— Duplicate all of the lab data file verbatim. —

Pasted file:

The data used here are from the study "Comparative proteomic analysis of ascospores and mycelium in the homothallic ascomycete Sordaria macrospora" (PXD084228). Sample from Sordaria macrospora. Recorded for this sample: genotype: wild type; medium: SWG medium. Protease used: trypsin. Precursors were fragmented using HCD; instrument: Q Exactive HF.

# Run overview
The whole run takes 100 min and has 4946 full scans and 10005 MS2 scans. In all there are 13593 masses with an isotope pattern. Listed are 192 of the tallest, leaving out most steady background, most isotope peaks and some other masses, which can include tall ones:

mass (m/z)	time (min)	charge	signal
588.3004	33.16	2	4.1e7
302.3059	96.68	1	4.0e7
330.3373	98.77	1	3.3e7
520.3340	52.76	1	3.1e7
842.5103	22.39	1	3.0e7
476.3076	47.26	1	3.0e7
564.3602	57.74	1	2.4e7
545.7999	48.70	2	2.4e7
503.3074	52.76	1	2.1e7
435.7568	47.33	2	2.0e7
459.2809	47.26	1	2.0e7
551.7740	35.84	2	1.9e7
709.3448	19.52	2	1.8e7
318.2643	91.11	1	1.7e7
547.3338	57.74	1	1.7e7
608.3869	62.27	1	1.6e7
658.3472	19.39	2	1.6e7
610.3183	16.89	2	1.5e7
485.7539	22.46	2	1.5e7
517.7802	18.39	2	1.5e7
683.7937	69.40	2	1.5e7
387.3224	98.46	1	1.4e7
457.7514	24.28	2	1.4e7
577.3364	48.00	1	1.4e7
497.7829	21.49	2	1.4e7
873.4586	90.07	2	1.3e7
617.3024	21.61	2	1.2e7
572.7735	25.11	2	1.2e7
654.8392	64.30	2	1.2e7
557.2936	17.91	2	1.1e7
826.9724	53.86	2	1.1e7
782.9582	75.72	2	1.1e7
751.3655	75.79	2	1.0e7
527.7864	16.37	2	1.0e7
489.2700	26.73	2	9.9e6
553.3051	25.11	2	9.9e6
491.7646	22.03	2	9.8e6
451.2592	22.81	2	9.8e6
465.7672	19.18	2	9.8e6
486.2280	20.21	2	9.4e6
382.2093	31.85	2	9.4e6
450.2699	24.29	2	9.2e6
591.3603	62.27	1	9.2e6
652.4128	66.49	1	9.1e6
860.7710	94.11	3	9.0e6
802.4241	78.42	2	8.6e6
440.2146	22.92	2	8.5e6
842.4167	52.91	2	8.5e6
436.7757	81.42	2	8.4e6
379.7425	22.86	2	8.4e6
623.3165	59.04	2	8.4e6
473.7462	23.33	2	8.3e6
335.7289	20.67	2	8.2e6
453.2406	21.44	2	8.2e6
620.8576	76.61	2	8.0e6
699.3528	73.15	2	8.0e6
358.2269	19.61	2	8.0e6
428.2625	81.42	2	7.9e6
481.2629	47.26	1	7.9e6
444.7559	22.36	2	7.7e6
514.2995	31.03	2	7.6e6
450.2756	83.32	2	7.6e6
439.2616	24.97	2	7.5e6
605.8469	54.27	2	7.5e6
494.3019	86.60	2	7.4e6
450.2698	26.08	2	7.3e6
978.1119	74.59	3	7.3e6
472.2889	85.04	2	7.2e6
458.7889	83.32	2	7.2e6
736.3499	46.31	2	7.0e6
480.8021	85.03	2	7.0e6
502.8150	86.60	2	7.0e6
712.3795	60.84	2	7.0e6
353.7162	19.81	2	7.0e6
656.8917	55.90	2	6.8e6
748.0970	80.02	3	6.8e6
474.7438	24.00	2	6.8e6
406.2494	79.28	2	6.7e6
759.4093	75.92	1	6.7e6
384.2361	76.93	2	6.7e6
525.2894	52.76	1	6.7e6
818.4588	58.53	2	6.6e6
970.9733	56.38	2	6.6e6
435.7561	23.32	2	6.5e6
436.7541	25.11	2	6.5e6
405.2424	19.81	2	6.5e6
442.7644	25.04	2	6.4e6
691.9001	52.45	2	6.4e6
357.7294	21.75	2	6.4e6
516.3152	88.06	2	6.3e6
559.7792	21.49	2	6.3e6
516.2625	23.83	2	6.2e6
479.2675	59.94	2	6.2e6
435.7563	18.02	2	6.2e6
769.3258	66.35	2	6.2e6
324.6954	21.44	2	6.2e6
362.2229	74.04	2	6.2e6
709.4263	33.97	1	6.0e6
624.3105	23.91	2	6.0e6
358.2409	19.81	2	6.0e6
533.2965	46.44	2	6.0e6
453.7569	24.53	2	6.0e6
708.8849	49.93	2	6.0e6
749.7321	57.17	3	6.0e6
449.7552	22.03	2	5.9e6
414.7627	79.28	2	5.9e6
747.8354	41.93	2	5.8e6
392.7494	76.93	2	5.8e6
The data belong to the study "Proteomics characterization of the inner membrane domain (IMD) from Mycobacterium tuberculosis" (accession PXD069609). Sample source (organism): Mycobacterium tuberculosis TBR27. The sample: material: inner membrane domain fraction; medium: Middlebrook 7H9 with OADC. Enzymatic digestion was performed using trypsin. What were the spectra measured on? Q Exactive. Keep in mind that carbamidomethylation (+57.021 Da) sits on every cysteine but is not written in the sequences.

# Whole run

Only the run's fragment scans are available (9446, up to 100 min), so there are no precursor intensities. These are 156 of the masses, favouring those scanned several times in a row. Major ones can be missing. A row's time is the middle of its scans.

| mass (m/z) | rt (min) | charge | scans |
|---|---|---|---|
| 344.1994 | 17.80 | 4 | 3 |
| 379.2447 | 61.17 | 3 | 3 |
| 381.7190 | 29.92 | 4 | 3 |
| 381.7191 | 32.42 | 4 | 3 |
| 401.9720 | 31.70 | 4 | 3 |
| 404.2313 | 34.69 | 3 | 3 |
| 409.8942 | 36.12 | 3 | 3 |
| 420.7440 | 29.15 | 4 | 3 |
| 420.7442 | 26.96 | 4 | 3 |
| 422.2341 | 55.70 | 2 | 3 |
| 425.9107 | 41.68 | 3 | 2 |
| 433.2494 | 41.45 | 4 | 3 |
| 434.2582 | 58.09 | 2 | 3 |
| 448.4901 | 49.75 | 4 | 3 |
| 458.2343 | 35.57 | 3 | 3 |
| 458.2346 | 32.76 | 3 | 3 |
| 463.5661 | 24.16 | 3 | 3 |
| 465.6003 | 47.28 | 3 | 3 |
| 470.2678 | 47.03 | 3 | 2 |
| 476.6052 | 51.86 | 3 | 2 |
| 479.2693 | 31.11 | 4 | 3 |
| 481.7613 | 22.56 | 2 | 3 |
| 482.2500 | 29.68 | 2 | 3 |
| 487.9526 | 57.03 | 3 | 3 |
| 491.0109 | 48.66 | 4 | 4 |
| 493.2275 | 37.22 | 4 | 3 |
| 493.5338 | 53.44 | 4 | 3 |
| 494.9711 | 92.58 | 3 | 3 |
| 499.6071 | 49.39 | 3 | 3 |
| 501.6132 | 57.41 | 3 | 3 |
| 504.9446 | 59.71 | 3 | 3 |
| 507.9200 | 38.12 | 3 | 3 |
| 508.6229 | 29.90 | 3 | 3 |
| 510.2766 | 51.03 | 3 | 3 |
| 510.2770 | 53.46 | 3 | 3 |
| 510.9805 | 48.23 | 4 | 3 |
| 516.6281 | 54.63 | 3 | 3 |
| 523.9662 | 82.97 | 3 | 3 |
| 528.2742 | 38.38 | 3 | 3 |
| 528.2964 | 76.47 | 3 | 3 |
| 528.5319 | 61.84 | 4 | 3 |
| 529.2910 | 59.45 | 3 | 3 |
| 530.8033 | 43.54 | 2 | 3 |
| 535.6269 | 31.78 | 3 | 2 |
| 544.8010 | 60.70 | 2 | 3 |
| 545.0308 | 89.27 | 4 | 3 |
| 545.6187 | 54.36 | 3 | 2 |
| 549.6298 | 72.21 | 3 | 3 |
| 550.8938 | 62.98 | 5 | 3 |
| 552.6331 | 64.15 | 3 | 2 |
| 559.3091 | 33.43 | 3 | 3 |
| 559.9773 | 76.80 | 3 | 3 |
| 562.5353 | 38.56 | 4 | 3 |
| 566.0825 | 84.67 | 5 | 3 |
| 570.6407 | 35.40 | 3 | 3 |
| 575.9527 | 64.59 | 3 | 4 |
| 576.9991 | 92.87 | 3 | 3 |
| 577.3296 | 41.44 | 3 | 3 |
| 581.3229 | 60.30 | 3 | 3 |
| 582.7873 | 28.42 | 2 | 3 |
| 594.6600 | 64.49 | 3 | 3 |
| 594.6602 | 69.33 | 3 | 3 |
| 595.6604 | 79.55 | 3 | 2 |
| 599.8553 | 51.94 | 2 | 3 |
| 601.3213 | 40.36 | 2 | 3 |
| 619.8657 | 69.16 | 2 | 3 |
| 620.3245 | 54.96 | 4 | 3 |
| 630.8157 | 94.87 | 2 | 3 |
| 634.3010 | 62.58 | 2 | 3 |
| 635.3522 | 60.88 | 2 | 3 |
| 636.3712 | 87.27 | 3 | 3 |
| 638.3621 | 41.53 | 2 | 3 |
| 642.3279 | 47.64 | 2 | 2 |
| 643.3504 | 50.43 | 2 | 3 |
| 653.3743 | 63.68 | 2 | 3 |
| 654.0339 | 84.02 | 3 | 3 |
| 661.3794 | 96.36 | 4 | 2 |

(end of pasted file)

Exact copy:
The data used here are from the study "Comparative proteomic analysis of ascospores and mycelium in the homothallic ascomycete Sordaria macrospora" (PXD084228). Sample from Sordaria macrospora. Recorded for this sample: genotype: wild type; medium: SWG medium. Protease used: trypsin. Precursors were fragmented using HCD; instrument: Q Exactive HF.

# Run overview
The whole run takes 100 min and has 4946 full scans and 10005 MS2 scans. In all there are 13593 masses with an isotope pattern. Listed are 192 of the tallest, leaving out most steady background, most isotope peaks and some other masses, which can include tall ones:

mass (m/z)	time (min)	charge	signal
588.3004	33.16	2	4.1e7
302.3059	96.68	1	4.0e7
330.3373	98.77	1	3.3e7
520.3340	52.76	1	3.1e7
842.5103	22.39	1	3.0e7
476.3076	47.26	1	3.0e7
564.3602	57.74	1	2.4e7
545.7999	48.70	2	2.4e7
503.3074	52.76	1	2.1e7
435.7568	47.33	2	2.0e7
459.2809	47.26	1	2.0e7
551.7740	35.84	2	1.9e7
709.3448	19.52	2	1.8e7
318.2643	91.11	1	1.7e7
547.3338	57.74	1	1.7e7
608.3869	62.27	1	1.6e7
658.3472	19.39	2	1.6e7
610.3183	16.89	2	1.5e7
485.7539	22.46	2	1.5e7
517.7802	18.39	2	1.5e7
683.7937	69.40	2	1.5e7
387.3224	98.46	1	1.4e7
457.7514	24.28	2	1.4e7
577.3364	48.00	1	1.4e7
497.7829	21.49	2	1.4e7
873.4586	90.07	2	1.3e7
617.3024	21.61	2	1.2e7
572.7735	25.11	2	1.2e7
654.8392	64.30	2	1.2e7
557.2936	17.91	2	1.1e7
826.9724	53.86	2	1.1e7
782.9582	75.72	2	1.1e7
751.3655	75.79	2	1.0e7
527.7864	16.37	2	1.0e7
489.2700	26.73	2	9.9e6
553.3051	25.11	2	9.9e6
491.7646	22.03	2	9.8e6
451.2592	22.81	2	9.8e6
465.7672	19.18	2	9.8e6
486.2280	20.21	2	9.4e6
382.2093	31.85	2	9.4e6
450.2699	24.29	2	9.2e6
591.3603	62.27	1	9.2e6
652.4128	66.49	1	9.1e6
860.7710	94.11	3	9.0e6
802.4241	78.42	2	8.6e6
440.2146	22.92	2	8.5e6
842.4167	52.91	2	8.5e6
436.7757	81.42	2	8.4e6
379.7425	22.86	2	8.4e6
623.3165	59.04	2	8.4e6
473.7462	23.33	2	8.3e6
335.7289	20.67	2	8.2e6
453.2406	21.44	2	8.2e6
620.8576	76.61	2	8.0e6
699.3528	73.15	2	8.0e6
358.2269	19.61	2	8.0e6
428.2625	81.42	2	7.9e6
481.2629	47.26	1	7.9e6
444.7559	22.36	2	7.7e6
514.2995	31.03	2	7.6e6
450.2756	83.32	2	7.6e6
439.2616	24.97	2	7.5e6
605.8469	54.27	2	7.5e6
494.3019	86.60	2	7.4e6
450.2698	26.08	2	7.3e6
978.1119	74.59	3	7.3e6
472.2889	85.04	2	7.2e6
458.7889	83.32	2	7.2e6
736.3499	46.31	2	7.0e6
480.8021	85.03	2	7.0e6
502.8150	86.60	2	7.0e6
712.3795	60.84	2	7.0e6
353.7162	19.81	2	7.0e6
656.8917	55.90	2	6.8e6
748.0970	80.02	3	6.8e6
474.7438	24.00	2	6.8e6
406.2494	79.28	2	6.7e6
759.4093	75.92	1	6.7e6
384.2361	76.93	2	6.7e6
525.2894	52.76	1	6.7e6
818.4588	58.53	2	6.6e6
970.9733	56.38	2	6.6e6
435.7561	23.32	2	6.5e6
436.7541	25.11	2	6.5e6
405.2424	19.81	2	6.5e6
442.7644	25.04	2	6.4e6
691.9001	52.45	2	6.4e6
357.7294	21.75	2	6.4e6
516.3152	88.06	2	6.3e6
559.7792	21.49	2	6.3e6
516.2625	23.83	2	6.2e6
479.2675	59.94	2	6.2e6
435.7563	18.02	2	6.2e6
769.3258	66.35	2	6.2e6
324.6954	21.44	2	6.2e6
362.2229	74.04	2	6.2e6
709.4263	33.97	1	6.0e6
624.3105	23.91	2	6.0e6
358.2409	19.81	2	6.0e6
533.2965	46.44	2	6.0e6
453.7569	24.53	2	6.0e6
708.8849	49.93	2	6.0e6
749.7321	57.17	3	6.0e6
449.7552	22.03	2	5.9e6
414.7627	79.28	2	5.9e6
747.8354	41.93	2	5.8e6
392.7494	76.93	2	5.8e6
The data belong to the study "Proteomics characterization of the inner membrane domain (IMD) from Mycobacterium tuberculosis" (accession PXD069609). Sample source (organism): Mycobacterium tuberculosis TBR27. The sample: material: inner membrane domain fraction; medium: Middlebrook 7H9 with OADC. Enzymatic digestion was performed using trypsin. What were the spectra measured on? Q Exactive. Keep in mind that carbamidomethylation (+57.021 Da) sits on every cysteine but is not written in the sequences.

# Whole run

Only the run's fragment scans are available (9446, up to 100 min), so there are no precursor intensities. These are 156 of the masses, favouring those scanned several times in a row. Major ones can be missing. A row's time is the middle of its scans.

| mass (m/z) | rt (min) | charge | scans |
|---|---|---|---|
| 344.1994 | 17.80 | 4 | 3 |
| 379.2447 | 61.17 | 3 | 3 |
| 381.7190 | 29.92 | 4 | 3 |
| 381.7191 | 32.42 | 4 | 3 |
| 401.9720 | 31.70 | 4 | 3 |
| 404.2313 | 34.69 | 3 | 3 |
| 409.8942 | 36.12 | 3 | 3 |
| 420.7440 | 29.15 | 4 | 3 |
| 420.7442 | 26.96 | 4 | 3 |
| 422.2341 | 55.70 | 2 | 3 |
| 425.9107 | 41.68 | 3 | 2 |
| 433.2494 | 41.45 | 4 | 3 |
| 434.2582 | 58.09 | 2 | 3 |
| 448.4901 | 49.75 | 4 | 3 |
| 458.2343 | 35.57 | 3 | 3 |
| 458.2346 | 32.76 | 3 | 3 |
| 463.5661 | 24.16 | 3 | 3 |
| 465.6003 | 47.28 | 3 | 3 |
| 470.2678 | 47.03 | 3 | 2 |
| 476.6052 | 51.86 | 3 | 2 |
| 479.2693 | 31.11 | 4 | 3 |
| 481.7613 | 22.56 | 2 | 3 |
| 482.2500 | 29.68 | 2 | 3 |
| 487.9526 | 57.03 | 3 | 3 |
| 491.0109 | 48.66 | 4 | 4 |
| 493.2275 | 37.22 | 4 | 3 |
| 493.5338 | 53.44 | 4 | 3 |
| 494.9711 | 92.58 | 3 | 3 |
| 499.6071 | 49.39 | 3 | 3 |
| 501.6132 | 57.41 | 3 | 3 |
| 504.9446 | 59.71 | 3 | 3 |
| 507.9200 | 38.12 | 3 | 3 |
| 508.6229 | 29.90 | 3 | 3 |
| 510.2766 | 51.03 | 3 | 3 |
| 510.2770 | 53.46 | 3 | 3 |
| 510.9805 | 48.23 | 4 | 3 |
| 516.6281 | 54.63 | 3 | 3 |
| 523.9662 | 82.97 | 3 | 3 |
| 528.2742 | 38.38 | 3 | 3 |
| 528.2964 | 76.47 | 3 | 3 |
| 528.5319 | 61.84 | 4 | 3 |
| 529.2910 | 59.45 | 3 | 3 |
| 530.8033 | 43.54 | 2 | 3 |
| 535.6269 | 31.78 | 3 | 2 |
| 544.8010 | 60.70 | 2 | 3 |
| 545.0308 | 89.27 | 4 | 3 |
| 545.6187 | 54.36 | 3 | 2 |
| 549.6298 | 72.21 | 3 | 3 |
| 550.8938 | 62.98 | 5 | 3 |
| 552.6331 | 64.15 | 3 | 2 |
| 559.3091 | 33.43 | 3 | 3 |
| 559.9773 | 76.80 | 3 | 3 |
| 562.5353 | 38.56 | 4 | 3 |
| 566.0825 | 84.67 | 5 | 3 |
| 570.6407 | 35.40 | 3 | 3 |
| 575.9527 | 64.59 | 3 | 4 |
| 576.9991 | 92.87 | 3 | 3 |
| 577.3296 | 41.44 | 3 | 3 |
| 581.3229 | 60.30 | 3 | 3 |
| 582.7873 | 28.42 | 2 | 3 |
| 594.6600 | 64.49 | 3 | 3 |
| 594.6602 | 69.33 | 3 | 3 |
| 595.6604 | 79.55 | 3 | 2 |
| 599.8553 | 51.94 | 2 | 3 |
| 601.3213 | 40.36 | 2 | 3 |
| 619.8657 | 69.16 | 2 | 3 |
| 620.3245 | 54.96 | 4 | 3 |
| 630.8157 | 94.87 | 2 | 3 |
| 634.3010 | 62.58 | 2 | 3 |
| 635.3522 | 60.88 | 2 | 3 |
| 636.3712 | 87.27 | 3 | 3 |
| 638.3621 | 41.53 | 2 | 3 |
| 642.3279 | 47.64 | 2 | 2 |
| 643.3504 | 50.43 | 2 | 3 |
| 653.3743 | 63.68 | 2 | 3 |
| 654.0339 | 84.02 | 3 | 3 |
| 661.3794 | 96.36 | 4 | 2 |